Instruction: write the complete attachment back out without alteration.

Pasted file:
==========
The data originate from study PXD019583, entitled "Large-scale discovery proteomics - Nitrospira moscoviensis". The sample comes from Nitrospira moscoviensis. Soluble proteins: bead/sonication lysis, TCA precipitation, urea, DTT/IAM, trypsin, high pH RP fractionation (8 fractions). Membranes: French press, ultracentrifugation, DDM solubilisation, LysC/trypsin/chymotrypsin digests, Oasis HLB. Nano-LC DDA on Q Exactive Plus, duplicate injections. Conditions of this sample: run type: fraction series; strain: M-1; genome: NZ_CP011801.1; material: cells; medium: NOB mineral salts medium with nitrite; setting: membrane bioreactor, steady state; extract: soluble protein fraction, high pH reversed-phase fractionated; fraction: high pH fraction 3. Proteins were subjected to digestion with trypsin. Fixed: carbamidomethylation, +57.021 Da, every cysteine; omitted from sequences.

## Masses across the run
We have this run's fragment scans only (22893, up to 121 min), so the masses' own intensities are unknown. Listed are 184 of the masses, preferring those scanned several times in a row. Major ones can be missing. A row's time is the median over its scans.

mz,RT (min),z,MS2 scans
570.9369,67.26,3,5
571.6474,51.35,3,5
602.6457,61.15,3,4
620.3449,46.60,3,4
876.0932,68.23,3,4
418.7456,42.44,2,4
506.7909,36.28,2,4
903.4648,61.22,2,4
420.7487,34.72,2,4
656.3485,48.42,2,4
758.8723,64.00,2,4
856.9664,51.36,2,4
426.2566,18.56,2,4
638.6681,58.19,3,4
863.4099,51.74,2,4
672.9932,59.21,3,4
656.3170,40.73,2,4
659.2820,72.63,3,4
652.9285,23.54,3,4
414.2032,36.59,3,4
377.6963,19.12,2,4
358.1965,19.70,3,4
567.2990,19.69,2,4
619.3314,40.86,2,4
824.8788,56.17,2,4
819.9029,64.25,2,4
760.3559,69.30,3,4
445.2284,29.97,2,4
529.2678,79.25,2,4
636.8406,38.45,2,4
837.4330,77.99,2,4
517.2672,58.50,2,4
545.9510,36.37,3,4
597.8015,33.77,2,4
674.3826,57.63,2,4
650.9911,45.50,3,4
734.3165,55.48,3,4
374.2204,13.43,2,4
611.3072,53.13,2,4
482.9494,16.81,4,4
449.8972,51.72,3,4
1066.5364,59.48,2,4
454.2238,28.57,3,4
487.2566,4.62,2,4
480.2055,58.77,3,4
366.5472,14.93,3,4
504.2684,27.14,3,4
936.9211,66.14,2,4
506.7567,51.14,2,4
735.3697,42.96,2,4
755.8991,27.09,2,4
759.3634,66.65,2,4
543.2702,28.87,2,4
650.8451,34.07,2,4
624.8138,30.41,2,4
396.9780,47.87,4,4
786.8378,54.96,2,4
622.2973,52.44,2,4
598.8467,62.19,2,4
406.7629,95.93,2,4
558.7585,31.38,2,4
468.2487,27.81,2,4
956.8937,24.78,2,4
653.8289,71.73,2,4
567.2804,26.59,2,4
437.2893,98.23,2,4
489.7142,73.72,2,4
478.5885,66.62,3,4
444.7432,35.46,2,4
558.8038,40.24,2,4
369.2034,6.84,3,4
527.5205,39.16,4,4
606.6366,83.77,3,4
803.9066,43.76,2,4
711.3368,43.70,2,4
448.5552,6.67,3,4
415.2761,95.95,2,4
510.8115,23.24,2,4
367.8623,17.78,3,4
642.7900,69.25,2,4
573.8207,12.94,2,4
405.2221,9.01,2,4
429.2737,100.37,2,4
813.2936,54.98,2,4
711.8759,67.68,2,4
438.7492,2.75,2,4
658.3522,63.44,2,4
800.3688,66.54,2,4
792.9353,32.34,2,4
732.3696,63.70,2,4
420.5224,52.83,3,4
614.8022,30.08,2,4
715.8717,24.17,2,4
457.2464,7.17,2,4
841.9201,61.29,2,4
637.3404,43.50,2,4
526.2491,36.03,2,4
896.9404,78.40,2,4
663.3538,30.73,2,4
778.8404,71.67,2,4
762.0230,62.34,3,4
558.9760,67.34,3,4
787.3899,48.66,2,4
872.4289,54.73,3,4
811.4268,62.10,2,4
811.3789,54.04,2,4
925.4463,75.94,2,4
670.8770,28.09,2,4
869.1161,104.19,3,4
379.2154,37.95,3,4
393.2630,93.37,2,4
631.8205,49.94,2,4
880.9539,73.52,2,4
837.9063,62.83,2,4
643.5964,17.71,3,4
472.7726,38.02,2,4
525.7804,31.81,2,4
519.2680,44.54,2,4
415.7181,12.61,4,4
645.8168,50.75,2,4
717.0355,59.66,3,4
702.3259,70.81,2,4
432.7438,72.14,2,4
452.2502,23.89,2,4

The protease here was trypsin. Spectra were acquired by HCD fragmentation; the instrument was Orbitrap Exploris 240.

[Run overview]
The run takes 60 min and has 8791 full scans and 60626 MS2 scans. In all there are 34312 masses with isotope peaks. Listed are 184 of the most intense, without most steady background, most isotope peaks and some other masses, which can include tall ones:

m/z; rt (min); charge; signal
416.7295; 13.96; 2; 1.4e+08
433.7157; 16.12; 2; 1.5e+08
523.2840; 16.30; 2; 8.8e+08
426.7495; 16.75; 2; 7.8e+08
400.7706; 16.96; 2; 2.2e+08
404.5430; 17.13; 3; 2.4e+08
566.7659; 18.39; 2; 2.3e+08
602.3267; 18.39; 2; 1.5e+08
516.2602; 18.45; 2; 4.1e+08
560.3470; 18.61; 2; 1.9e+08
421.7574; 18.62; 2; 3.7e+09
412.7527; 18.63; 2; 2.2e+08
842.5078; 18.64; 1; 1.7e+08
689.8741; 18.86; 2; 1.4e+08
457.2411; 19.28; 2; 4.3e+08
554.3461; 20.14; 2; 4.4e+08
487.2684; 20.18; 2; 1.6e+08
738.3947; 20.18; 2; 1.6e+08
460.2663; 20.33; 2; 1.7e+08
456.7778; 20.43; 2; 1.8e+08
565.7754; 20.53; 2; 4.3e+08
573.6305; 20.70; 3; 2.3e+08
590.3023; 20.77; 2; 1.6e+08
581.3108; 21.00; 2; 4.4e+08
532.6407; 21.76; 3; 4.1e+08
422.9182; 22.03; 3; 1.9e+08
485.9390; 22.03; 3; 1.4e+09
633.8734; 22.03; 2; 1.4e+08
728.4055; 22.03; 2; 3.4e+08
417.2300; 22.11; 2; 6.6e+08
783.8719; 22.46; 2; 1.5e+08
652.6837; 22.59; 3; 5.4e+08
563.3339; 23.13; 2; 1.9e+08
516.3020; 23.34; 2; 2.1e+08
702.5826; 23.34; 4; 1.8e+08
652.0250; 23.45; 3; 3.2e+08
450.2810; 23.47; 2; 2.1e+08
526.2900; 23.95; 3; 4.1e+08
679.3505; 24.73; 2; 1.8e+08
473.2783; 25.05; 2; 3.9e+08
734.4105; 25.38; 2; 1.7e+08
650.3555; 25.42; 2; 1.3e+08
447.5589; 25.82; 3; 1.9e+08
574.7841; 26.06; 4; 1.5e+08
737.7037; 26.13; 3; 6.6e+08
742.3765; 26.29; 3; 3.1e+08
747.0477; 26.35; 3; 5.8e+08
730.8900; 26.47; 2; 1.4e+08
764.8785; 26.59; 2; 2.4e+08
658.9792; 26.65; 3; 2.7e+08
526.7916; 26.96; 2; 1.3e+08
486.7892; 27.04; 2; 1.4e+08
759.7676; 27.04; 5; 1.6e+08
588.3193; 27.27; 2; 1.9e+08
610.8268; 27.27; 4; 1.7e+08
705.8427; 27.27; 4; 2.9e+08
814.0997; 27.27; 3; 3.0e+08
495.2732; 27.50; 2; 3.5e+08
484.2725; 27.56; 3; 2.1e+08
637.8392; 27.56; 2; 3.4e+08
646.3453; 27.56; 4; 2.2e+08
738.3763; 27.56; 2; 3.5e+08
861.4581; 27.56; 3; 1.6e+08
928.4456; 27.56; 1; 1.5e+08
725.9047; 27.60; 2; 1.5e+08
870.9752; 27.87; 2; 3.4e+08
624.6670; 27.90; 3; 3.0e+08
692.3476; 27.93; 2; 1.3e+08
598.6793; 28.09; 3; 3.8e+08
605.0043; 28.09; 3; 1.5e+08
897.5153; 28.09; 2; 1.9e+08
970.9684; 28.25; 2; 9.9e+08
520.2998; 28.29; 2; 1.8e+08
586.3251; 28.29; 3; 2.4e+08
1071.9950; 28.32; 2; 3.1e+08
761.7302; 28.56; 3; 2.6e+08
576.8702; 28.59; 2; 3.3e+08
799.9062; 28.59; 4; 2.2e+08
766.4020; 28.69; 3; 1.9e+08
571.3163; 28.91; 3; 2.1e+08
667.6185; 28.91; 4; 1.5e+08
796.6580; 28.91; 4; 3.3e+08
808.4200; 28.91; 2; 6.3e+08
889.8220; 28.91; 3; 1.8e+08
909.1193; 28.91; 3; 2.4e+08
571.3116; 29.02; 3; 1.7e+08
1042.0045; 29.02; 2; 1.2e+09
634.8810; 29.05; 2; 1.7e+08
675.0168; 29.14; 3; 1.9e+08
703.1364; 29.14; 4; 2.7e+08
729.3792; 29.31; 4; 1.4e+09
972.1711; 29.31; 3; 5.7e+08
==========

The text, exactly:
The data originate from study PXD019583, entitled "Large-scale discovery proteomics - Nitrospira moscoviensis". The sample comes from Nitrospira moscoviensis. Soluble proteins: bead/sonication lysis, TCA precipitation, urea, DTT/IAM, trypsin, high pH RP fractionation (8 fractions). Membranes: French press, ultracentrifugation, DDM solubilisation, LysC/trypsin/chymotrypsin digests, Oasis HLB. Nano-LC DDA on Q Exactive Plus, duplicate injections. Conditions of this sample: run type: fraction series; strain: M-1; genome: NZ_CP011801.1; material: cells; medium: NOB mineral salts medium with nitrite; setting: membrane bioreactor, steady state; extract: soluble protein fraction, high pH reversed-phase fractionated; fraction: high pH fraction 3. Proteins were subjected to digestion with trypsin. Fixed: carbamidomethylation, +57.021 Da, every cysteine; omitted from sequences.

## Masses across the run
We have this run's fragment scans only (22893, up to 121 min), so the masses' own intensities are unknown. Listed are 184 of the masses, preferring those scanned several times in a row. Major ones can be missing. A row's time is the median over its scans.

mz,RT (min),z,MS2 scans
570.9369,67.26,3,5
571.6474,51.35,3,5
602.6457,61.15,3,4
620.3449,46.60,3,4
876.0932,68.23,3,4
418.7456,42.44,2,4
506.7909,36.28,2,4
903.4648,61.22,2,4
420.7487,34.72,2,4
656.3485,48.42,2,4
758.8723,64.00,2,4
856.9664,51.36,2,4
426.2566,18.56,2,4
638.6681,58.19,3,4
863.4099,51.74,2,4
672.9932,59.21,3,4
656.3170,40.73,2,4
659.2820,72.63,3,4
652.9285,23.54,3,4
414.2032,36.59,3,4
377.6963,19.12,2,4
358.1965,19.70,3,4
567.2990,19.69,2,4
619.3314,40.86,2,4
824.8788,56.17,2,4
819.9029,64.25,2,4
760.3559,69.30,3,4
445.2284,29.97,2,4
529.2678,79.25,2,4
636.8406,38.45,2,4
837.4330,77.99,2,4
517.2672,58.50,2,4
545.9510,36.37,3,4
597.8015,33.77,2,4
674.3826,57.63,2,4
650.9911,45.50,3,4
734.3165,55.48,3,4
374.2204,13.43,2,4
611.3072,53.13,2,4
482.9494,16.81,4,4
449.8972,51.72,3,4
1066.5364,59.48,2,4
454.2238,28.57,3,4
487.2566,4.62,2,4
480.2055,58.77,3,4
366.5472,14.93,3,4
504.2684,27.14,3,4
936.9211,66.14,2,4
506.7567,51.14,2,4
735.3697,42.96,2,4
755.8991,27.09,2,4
759.3634,66.65,2,4
543.2702,28.87,2,4
650.8451,34.07,2,4
624.8138,30.41,2,4
396.9780,47.87,4,4
786.8378,54.96,2,4
622.2973,52.44,2,4
598.8467,62.19,2,4
406.7629,95.93,2,4
558.7585,31.38,2,4
468.2487,27.81,2,4
956.8937,24.78,2,4
653.8289,71.73,2,4
567.2804,26.59,2,4
437.2893,98.23,2,4
489.7142,73.72,2,4
478.5885,66.62,3,4
444.7432,35.46,2,4
558.8038,40.24,2,4
369.2034,6.84,3,4
527.5205,39.16,4,4
606.6366,83.77,3,4
803.9066,43.76,2,4
711.3368,43.70,2,4
448.5552,6.67,3,4
415.2761,95.95,2,4
510.8115,23.24,2,4
367.8623,17.78,3,4
642.7900,69.25,2,4
573.8207,12.94,2,4
405.2221,9.01,2,4
429.2737,100.37,2,4
813.2936,54.98,2,4
711.8759,67.68,2,4
438.7492,2.75,2,4
658.3522,63.44,2,4
800.3688,66.54,2,4
792.9353,32.34,2,4
732.3696,63.70,2,4
420.5224,52.83,3,4
614.8022,30.08,2,4
715.8717,24.17,2,4
457.2464,7.17,2,4
841.9201,61.29,2,4
637.3404,43.50,2,4
526.2491,36.03,2,4
896.9404,78.40,2,4
663.3538,30.73,2,4
778.8404,71.67,2,4
762.0230,62.34,3,4
558.9760,67.34,3,4
787.3899,48.66,2,4
872.4289,54.73,3,4
811.4268,62.10,2,4
811.3789,54.04,2,4
925.4463,75.94,2,4
670.8770,28.09,2,4
869.1161,104.19,3,4
379.2154,37.95,3,4
393.2630,93.37,2,4
631.8205,49.94,2,4
880.9539,73.52,2,4
837.9063,62.83,2,4
643.5964,17.71,3,4
472.7726,38.02,2,4
525.7804,31.81,2,4
519.2680,44.54,2,4
415.7181,12.61,4,4
645.8168,50.75,2,4
717.0355,59.66,3,4
702.3259,70.81,2,4
432.7438,72.14,2,4
452.2502,23.89,2,4

The protease here was trypsin. Spectra were acquired by HCD fragmentation; the instrument was Orbitrap Exploris 240.

[Run overview]
The run takes 60 min and has 8791 full scans and 60626 MS2 scans. In all there are 34312 masses with isotope peaks. Listed are 184 of the most intense, without most steady background, most isotope peaks and some other masses, which can include tall ones:

m/z; rt (min); charge; signal
416.7295; 13.96; 2; 1.4e+08
433.7157; 16.12; 2; 1.5e+08
523.2840; 16.30; 2; 8.8e+08
426.7495; 16.75; 2; 7.8e+08
400.7706; 16.96; 2; 2.2e+08
404.5430; 17.13; 3; 2.4e+08
566.7659; 18.39; 2; 2.3e+08
602.3267; 18.39; 2; 1.5e+08
516.2602; 18.45; 2; 4.1e+08
560.3470; 18.61; 2; 1.9e+08
421.7574; 18.62; 2; 3.7e+09
412.7527; 18.63; 2; 2.2e+08
842.5078; 18.64; 1; 1.7e+08
689.8741; 18.86; 2; 1.4e+08
457.2411; 19.28; 2; 4.3e+08
554.3461; 20.14; 2; 4.4e+08
487.2684; 20.18; 2; 1.6e+08
738.3947; 20.18; 2; 1.6e+08
460.2663; 20.33; 2; 1.7e+08
456.7778; 20.43; 2; 1.8e+08
565.7754; 20.53; 2; 4.3e+08
573.6305; 20.70; 3; 2.3e+08
590.3023; 20.77; 2; 1.6e+08
581.3108; 21.00; 2; 4.4e+08
532.6407; 21.76; 3; 4.1e+08
422.9182; 22.03; 3; 1.9e+08
485.9390; 22.03; 3; 1.4e+09
633.8734; 22.03; 2; 1.4e+08
728.4055; 22.03; 2; 3.4e+08
417.2300; 22.11; 2; 6.6e+08
783.8719; 22.46; 2; 1.5e+08
652.6837; 22.59; 3; 5.4e+08
563.3339; 23.13; 2; 1.9e+08
516.3020; 23.34; 2; 2.1e+08
702.5826; 23.34; 4; 1.8e+08
652.0250; 23.45; 3; 3.2e+08
450.2810; 23.47; 2; 2.1e+08
526.2900; 23.95; 3; 4.1e+08
679.3505; 24.73; 2; 1.8e+08
473.2783; 25.05; 2; 3.9e+08
734.4105; 25.38; 2; 1.7e+08
650.3555; 25.42; 2; 1.3e+08
447.5589; 25.82; 3; 1.9e+08
574.7841; 26.06; 4; 1.5e+08
737.7037; 26.13; 3; 6.6e+08
742.3765; 26.29; 3; 3.1e+08
747.0477; 26.35; 3; 5.8e+08
730.8900; 26.47; 2; 1.4e+08
764.8785; 26.59; 2; 2.4e+08
658.9792; 26.65; 3; 2.7e+08
526.7916; 26.96; 2; 1.3e+08
486.7892; 27.04; 2; 1.4e+08
759.7676; 27.04; 5; 1.6e+08
588.3193; 27.27; 2; 1.9e+08
610.8268; 27.27; 4; 1.7e+08
705.8427; 27.27; 4; 2.9e+08
814.0997; 27.27; 3; 3.0e+08
495.2732; 27.50; 2; 3.5e+08
484.2725; 27.56; 3; 2.1e+08
637.8392; 27.56; 2; 3.4e+08
646.3453; 27.56; 4; 2.2e+08
738.3763; 27.56; 2; 3.5e+08
861.4581; 27.56; 3; 1.6e+08
928.4456; 27.56; 1; 1.5e+08
725.9047; 27.60; 2; 1.5e+08
870.9752; 27.87; 2; 3.4e+08
624.6670; 27.90; 3; 3.0e+08
692.3476; 27.93; 2; 1.3e+08
598.6793; 28.09; 3; 3.8e+08
605.0043; 28.09; 3; 1.5e+08
897.5153; 28.09; 2; 1.9e+08
970.9684; 28.25; 2; 9.9e+08
520.2998; 28.29; 2; 1.8e+08
586.3251; 28.29; 3; 2.4e+08
1071.9950; 28.32; 2; 3.1e+08
761.7302; 28.56; 3; 2.6e+08
576.8702; 28.59; 2; 3.3e+08
799.9062; 28.59; 4; 2.2e+08
766.4020; 28.69; 3; 1.9e+08
571.3163; 28.91; 3; 2.1e+08
667.6185; 28.91; 4; 1.5e+08
796.6580; 28.91; 4; 3.3e+08
808.4200; 28.91; 2; 6.3e+08
889.8220; 28.91; 3; 1.8e+08
909.1193; 28.91; 3; 2.4e+08
571.3116; 29.02; 3; 1.7e+08
1042.0045; 29.02; 2; 1.2e+09
634.8810; 29.05; 2; 1.7e+08
675.0168; 29.14; 3; 1.9e+08
703.1364; 29.14; 4; 2.7e+08
729.3792; 29.31; 4; 1.4e+09
972.1711; 29.31; 3; 5.7e+08